This is what you have repeatedly failed to back up with anything more than repetition. You haven't explained why this (acknowledged) theoretically possible being or force from a parallel universe would be subject to our natural laws if it came a knockin'




I'm bored with your amnesia now, so this is my last reply to you.

Sweet! I love getting the last word in. A rare treat for a married man....
The 2010 world cup was ruined for me by that slippery bastard Paul.

Offline Zankuu

  • Reader
  • ******
  • Posts: 2091
  • Darwins +127/-2
  • Gender: Male
    • I am a Forum Guide
Re: What were God's last words?
« Reply #106 on: June 22, 2012, 05:58:57 AM »
Jesus used whatever the aramaic words for 'born again' are, not the aramaic words for 'born from above'.

No, if Jesus meant “from above” he would have plainly said “from above” in Aramaic, because that word has no dual meaning. Whoever translated this conversation from Aramaic writing to Greek (or just created the story in Greek) substituted in the Greek word “anothen”, which has a dual meaning. Only now that the Greek word was put in place can Nicodemus be legitimately confused.

That’s what all the big fuss is about.

John recorded what Jesus said.

Let’s not forget the name John is nothing more than an attribution. The Gospels were anonymous writings. Ever wonder why the Gospels are all written in the third person narrative, rather than in the first person (eye witness) narrative?

Even if my perception of it is completely up the creek, wouldn't it still be conceivable for Nicodemus to respond as he did upon hearing "born from above"?

Sure, but only if Jesus was speaking Greek.

Leave nothing to chance. Overlook nothing. Combine contradictory observations. Allow yourself enough time. -Hippocrates of Cos

Offline magicmiles

  • Fellow
  • *******
  • Posts: 2829
  • Darwins +175/-73
  • Gender: Male
Re: What were God's last words?
« Reply #107 on: June 22, 2012, 06:41:34 AM »
Jesus used whatever the aramaic words for 'born again' are, not the aramaic words for 'born from above'.

if Jesus meant “from above” he would have plainly said “from above” in Aramaic, because that word has no dual meaning.

I agree! He would have! My point is that He didn't mean to say "from above"!!! He meant to say exactly what He did say - "born again". The response of Nicodemus makes sense, and what Jesus said makes sense, as I pointed out earlier.


 Whoever translated this conversation from Aramaic writing to Greek (or just created the story in Greek) substituted in the Greek word “anothen”, which has a dual meaning.

Yes....they substituted the only available Greek word. Because it has a dual meaning, we are left to try and determine which meaning makes the most sense, contextually. I contend that "born again" makes the most sense based on the reaction of Nicodemus.


 Only now that the Greek word was put in place can Nicodemus be legitimately confused.
 

No - he can be legitimately confused because Jesus said something confusing. There is no conspiracy here.



Let’s not forget the name John is nothing more than an attribution. The Gospels were anonymous writings. Ever wonder why the Gospels are all written in the third person narrative, rather than in the first person (eye witness) narrative?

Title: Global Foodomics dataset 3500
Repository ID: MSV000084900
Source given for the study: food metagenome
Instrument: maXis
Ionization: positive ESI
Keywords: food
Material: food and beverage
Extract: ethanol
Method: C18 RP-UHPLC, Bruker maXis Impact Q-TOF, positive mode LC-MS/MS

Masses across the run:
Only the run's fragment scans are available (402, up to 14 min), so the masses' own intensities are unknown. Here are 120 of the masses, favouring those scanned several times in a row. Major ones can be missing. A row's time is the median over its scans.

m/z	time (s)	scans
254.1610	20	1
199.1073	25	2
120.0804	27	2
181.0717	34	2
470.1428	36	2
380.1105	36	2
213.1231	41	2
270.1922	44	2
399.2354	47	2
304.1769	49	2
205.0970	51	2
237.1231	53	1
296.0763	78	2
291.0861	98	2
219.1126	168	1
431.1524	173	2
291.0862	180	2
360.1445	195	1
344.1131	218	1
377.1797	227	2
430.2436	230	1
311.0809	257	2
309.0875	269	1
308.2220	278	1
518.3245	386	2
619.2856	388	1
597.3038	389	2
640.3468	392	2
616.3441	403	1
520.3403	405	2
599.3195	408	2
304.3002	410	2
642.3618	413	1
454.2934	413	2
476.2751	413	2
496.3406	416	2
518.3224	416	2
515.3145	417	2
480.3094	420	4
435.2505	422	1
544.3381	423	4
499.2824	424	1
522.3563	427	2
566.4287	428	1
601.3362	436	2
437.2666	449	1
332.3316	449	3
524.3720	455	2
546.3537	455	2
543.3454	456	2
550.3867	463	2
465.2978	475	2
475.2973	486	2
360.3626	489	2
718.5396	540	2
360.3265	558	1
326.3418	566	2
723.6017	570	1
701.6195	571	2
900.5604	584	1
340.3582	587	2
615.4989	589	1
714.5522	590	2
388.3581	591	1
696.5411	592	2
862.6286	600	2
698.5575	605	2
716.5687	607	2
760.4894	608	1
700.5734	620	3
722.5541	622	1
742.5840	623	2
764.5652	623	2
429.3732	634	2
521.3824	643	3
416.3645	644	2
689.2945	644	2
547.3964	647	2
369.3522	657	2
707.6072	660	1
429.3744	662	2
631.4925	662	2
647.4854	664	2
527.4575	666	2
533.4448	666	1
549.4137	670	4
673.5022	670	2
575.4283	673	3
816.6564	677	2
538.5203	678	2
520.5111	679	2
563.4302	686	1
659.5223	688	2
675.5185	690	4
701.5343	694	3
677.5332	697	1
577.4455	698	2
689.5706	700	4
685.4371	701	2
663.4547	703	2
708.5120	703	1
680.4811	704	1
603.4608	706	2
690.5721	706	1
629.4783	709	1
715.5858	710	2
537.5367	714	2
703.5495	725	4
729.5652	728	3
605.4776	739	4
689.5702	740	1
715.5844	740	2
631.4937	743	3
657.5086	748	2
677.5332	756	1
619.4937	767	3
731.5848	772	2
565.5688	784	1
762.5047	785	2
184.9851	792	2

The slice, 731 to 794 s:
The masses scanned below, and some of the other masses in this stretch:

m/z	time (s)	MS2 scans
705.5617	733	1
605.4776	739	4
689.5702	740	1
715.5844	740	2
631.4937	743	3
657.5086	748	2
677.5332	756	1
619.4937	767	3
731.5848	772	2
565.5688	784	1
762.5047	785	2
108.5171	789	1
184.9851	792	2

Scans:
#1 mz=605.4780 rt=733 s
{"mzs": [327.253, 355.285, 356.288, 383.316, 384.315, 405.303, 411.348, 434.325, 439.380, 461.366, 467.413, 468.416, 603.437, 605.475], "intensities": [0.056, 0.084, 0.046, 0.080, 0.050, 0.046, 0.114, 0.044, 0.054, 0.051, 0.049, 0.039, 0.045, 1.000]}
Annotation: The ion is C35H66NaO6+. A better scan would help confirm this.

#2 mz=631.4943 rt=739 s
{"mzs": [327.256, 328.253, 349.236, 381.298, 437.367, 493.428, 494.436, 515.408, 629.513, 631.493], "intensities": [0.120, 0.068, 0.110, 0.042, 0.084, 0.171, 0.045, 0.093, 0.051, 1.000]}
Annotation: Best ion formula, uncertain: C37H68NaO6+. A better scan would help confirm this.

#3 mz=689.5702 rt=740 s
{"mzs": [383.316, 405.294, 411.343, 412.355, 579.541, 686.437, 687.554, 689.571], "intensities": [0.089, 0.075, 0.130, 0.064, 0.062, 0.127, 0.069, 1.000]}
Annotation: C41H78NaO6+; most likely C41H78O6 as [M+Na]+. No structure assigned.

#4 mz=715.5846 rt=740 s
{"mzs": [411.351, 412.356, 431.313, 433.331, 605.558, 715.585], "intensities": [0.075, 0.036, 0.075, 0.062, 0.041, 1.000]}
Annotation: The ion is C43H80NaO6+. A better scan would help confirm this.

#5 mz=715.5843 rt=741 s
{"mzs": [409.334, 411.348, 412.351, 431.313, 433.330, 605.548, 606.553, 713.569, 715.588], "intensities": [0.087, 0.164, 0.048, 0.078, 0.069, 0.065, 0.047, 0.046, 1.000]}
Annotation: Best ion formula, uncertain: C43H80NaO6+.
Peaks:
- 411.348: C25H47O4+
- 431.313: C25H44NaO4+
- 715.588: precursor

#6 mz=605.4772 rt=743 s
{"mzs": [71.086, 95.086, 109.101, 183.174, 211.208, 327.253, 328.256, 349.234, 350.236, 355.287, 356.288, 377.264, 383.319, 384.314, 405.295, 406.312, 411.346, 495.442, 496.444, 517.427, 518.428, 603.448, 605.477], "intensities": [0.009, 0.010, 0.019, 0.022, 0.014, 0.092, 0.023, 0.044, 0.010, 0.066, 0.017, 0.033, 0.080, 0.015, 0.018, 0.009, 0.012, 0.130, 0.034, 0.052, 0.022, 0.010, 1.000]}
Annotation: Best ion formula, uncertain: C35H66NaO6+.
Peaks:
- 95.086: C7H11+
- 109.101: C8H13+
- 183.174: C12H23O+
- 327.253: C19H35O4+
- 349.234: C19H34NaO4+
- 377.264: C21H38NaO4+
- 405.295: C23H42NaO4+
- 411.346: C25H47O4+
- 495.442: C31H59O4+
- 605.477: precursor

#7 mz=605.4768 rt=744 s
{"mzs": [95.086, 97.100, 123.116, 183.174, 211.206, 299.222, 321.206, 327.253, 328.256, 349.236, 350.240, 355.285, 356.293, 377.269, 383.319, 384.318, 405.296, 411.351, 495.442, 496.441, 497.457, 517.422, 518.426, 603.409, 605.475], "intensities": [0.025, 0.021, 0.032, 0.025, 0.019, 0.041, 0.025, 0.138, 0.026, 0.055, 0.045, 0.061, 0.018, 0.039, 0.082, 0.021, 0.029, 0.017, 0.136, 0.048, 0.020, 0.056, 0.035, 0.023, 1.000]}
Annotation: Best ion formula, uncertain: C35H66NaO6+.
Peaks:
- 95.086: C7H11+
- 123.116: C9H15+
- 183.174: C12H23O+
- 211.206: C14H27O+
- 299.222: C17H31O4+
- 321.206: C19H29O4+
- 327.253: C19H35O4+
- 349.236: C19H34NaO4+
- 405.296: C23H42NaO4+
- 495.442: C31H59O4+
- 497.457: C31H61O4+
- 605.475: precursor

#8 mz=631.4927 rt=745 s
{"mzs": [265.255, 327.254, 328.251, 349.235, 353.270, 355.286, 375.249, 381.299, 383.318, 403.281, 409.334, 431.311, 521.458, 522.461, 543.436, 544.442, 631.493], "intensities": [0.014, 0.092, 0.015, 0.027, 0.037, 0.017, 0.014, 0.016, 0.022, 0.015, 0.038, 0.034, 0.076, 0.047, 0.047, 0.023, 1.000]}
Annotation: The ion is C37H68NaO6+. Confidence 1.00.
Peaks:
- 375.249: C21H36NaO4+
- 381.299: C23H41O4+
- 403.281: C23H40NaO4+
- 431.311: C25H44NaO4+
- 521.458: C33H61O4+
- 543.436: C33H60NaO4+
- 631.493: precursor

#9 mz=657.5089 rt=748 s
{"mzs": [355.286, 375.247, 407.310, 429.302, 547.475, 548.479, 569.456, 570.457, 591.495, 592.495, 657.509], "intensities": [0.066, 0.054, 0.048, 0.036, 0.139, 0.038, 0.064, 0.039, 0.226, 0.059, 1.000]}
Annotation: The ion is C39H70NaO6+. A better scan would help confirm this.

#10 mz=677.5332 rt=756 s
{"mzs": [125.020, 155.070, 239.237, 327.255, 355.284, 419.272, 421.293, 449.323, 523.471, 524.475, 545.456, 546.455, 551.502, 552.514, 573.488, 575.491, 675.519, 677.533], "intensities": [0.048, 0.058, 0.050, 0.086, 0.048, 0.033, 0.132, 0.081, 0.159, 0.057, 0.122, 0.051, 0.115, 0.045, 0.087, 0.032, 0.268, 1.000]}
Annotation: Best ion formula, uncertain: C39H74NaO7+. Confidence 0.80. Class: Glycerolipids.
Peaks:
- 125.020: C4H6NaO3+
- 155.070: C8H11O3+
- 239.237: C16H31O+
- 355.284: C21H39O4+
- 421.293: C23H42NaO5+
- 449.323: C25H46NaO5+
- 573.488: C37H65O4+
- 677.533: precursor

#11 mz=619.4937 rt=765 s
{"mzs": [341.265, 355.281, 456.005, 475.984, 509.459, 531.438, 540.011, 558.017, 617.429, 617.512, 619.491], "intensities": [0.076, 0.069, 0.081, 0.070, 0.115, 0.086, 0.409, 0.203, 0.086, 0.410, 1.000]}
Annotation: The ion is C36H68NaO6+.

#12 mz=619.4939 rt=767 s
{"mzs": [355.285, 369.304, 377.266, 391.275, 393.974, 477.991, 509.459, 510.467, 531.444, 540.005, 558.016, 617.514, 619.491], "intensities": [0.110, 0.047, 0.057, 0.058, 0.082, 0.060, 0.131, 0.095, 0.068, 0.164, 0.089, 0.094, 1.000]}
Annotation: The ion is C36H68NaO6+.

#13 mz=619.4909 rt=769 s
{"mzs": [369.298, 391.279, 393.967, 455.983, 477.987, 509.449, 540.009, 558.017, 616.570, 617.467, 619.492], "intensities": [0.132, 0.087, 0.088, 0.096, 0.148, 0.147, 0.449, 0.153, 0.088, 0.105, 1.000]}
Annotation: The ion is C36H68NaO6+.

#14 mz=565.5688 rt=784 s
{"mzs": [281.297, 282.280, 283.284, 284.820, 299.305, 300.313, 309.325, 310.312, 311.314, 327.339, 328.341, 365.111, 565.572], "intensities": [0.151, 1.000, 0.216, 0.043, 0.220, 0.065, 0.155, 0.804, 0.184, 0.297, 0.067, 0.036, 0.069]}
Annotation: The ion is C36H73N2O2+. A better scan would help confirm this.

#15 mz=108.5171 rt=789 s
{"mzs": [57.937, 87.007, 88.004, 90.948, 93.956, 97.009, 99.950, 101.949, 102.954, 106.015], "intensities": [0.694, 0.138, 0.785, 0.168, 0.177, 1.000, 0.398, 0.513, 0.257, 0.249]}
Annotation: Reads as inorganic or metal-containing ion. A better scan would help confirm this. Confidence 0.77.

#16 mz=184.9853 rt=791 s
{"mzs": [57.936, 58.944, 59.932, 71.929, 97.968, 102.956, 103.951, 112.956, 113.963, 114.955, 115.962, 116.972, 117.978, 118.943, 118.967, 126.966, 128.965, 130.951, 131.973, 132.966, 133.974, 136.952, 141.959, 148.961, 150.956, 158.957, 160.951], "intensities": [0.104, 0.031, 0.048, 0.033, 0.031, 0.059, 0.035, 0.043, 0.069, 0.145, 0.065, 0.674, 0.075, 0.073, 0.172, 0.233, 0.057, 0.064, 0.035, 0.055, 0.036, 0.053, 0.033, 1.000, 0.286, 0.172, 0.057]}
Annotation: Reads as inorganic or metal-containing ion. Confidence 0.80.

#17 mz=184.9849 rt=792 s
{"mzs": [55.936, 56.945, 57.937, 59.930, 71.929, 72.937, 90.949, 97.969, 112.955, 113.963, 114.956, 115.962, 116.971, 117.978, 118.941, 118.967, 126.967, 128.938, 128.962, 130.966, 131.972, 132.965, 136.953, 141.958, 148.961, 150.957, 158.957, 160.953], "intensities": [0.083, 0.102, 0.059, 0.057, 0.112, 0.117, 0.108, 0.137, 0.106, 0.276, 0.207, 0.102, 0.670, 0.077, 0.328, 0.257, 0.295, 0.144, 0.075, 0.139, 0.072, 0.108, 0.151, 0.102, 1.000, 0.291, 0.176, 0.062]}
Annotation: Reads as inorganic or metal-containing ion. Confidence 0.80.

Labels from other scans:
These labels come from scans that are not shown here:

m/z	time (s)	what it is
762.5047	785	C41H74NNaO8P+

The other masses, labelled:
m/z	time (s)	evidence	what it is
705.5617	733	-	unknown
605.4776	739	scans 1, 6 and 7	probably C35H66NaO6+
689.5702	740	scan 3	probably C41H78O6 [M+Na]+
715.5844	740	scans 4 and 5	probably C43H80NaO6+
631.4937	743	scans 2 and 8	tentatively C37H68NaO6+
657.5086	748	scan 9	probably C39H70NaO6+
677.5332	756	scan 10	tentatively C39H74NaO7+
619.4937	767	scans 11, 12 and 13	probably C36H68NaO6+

My point is that John's gospel was recorded faithfully - John recounted the Aramaic words Jesus spoke to Nicodemus.


Even if my perception of it is completely up the creek, wouldn't it still be conceivable for Nicodemus to respond as he did upon hearing "born from above"?

Sure, but only if Jesus was speaking Greek.

Nicodemus could realistically react as he did even if Jesus said in Aramaic "you must be born from above". In my opinion. But it makes more sense that Jesus said "Born again"

I'd really love a third opinion on the specific matter Z and I are discussing....
« Last Edit: June 22, 2012, 06:44:16 AM by magicmiles »
The 2010 world cup was ruined for me by that slippery bastard Paul.

Offline Zankuu

  • Reader
  • ******
  • Posts: 2091
  • Darwins +127/-2
  • Gender: Male
    • I am a Forum Guide
Re: What were God's last words?
« Reply #108 on: June 22, 2012, 01:40:49 PM »
I agree! He would have! My point is that He didn't mean to say "from above"!!! He meant to say exactly what He did say - "born again". The response of Nicodemus makes sense, and what Jesus said makes sense, as I pointed out earlier.

If this was a real conversation that had taken place in Aramaic, of course he would have said "from above", that's what his entire speech was about. One must be born from above to enter heaven. He never said "born again" in Aramaic. "Born again" and "from above" are two different words in Aramaic.

Yes....they substituted the only available Greek word.

Precisely! Now do you get where I'm coming from? Only now that they substituted the Greek word in, the conversation makes sense. That's been my entire point. It's more likely that it was originally written in Greek.

Because it has a dual meaning, we are left to try and determine which meaning makes the most sense, contextually. I contend that "born again" makes the most sense based on the reaction of Nicodemus.

But Jesus never said "born again" in Aramaic, "born again" is only attributed to him when his words were translated into Greek. In Greek, he could be taken to mean that because of the Greek double meaning. But this is all assuming this dialogue was actually written down in Aramaic. There's no proof of that.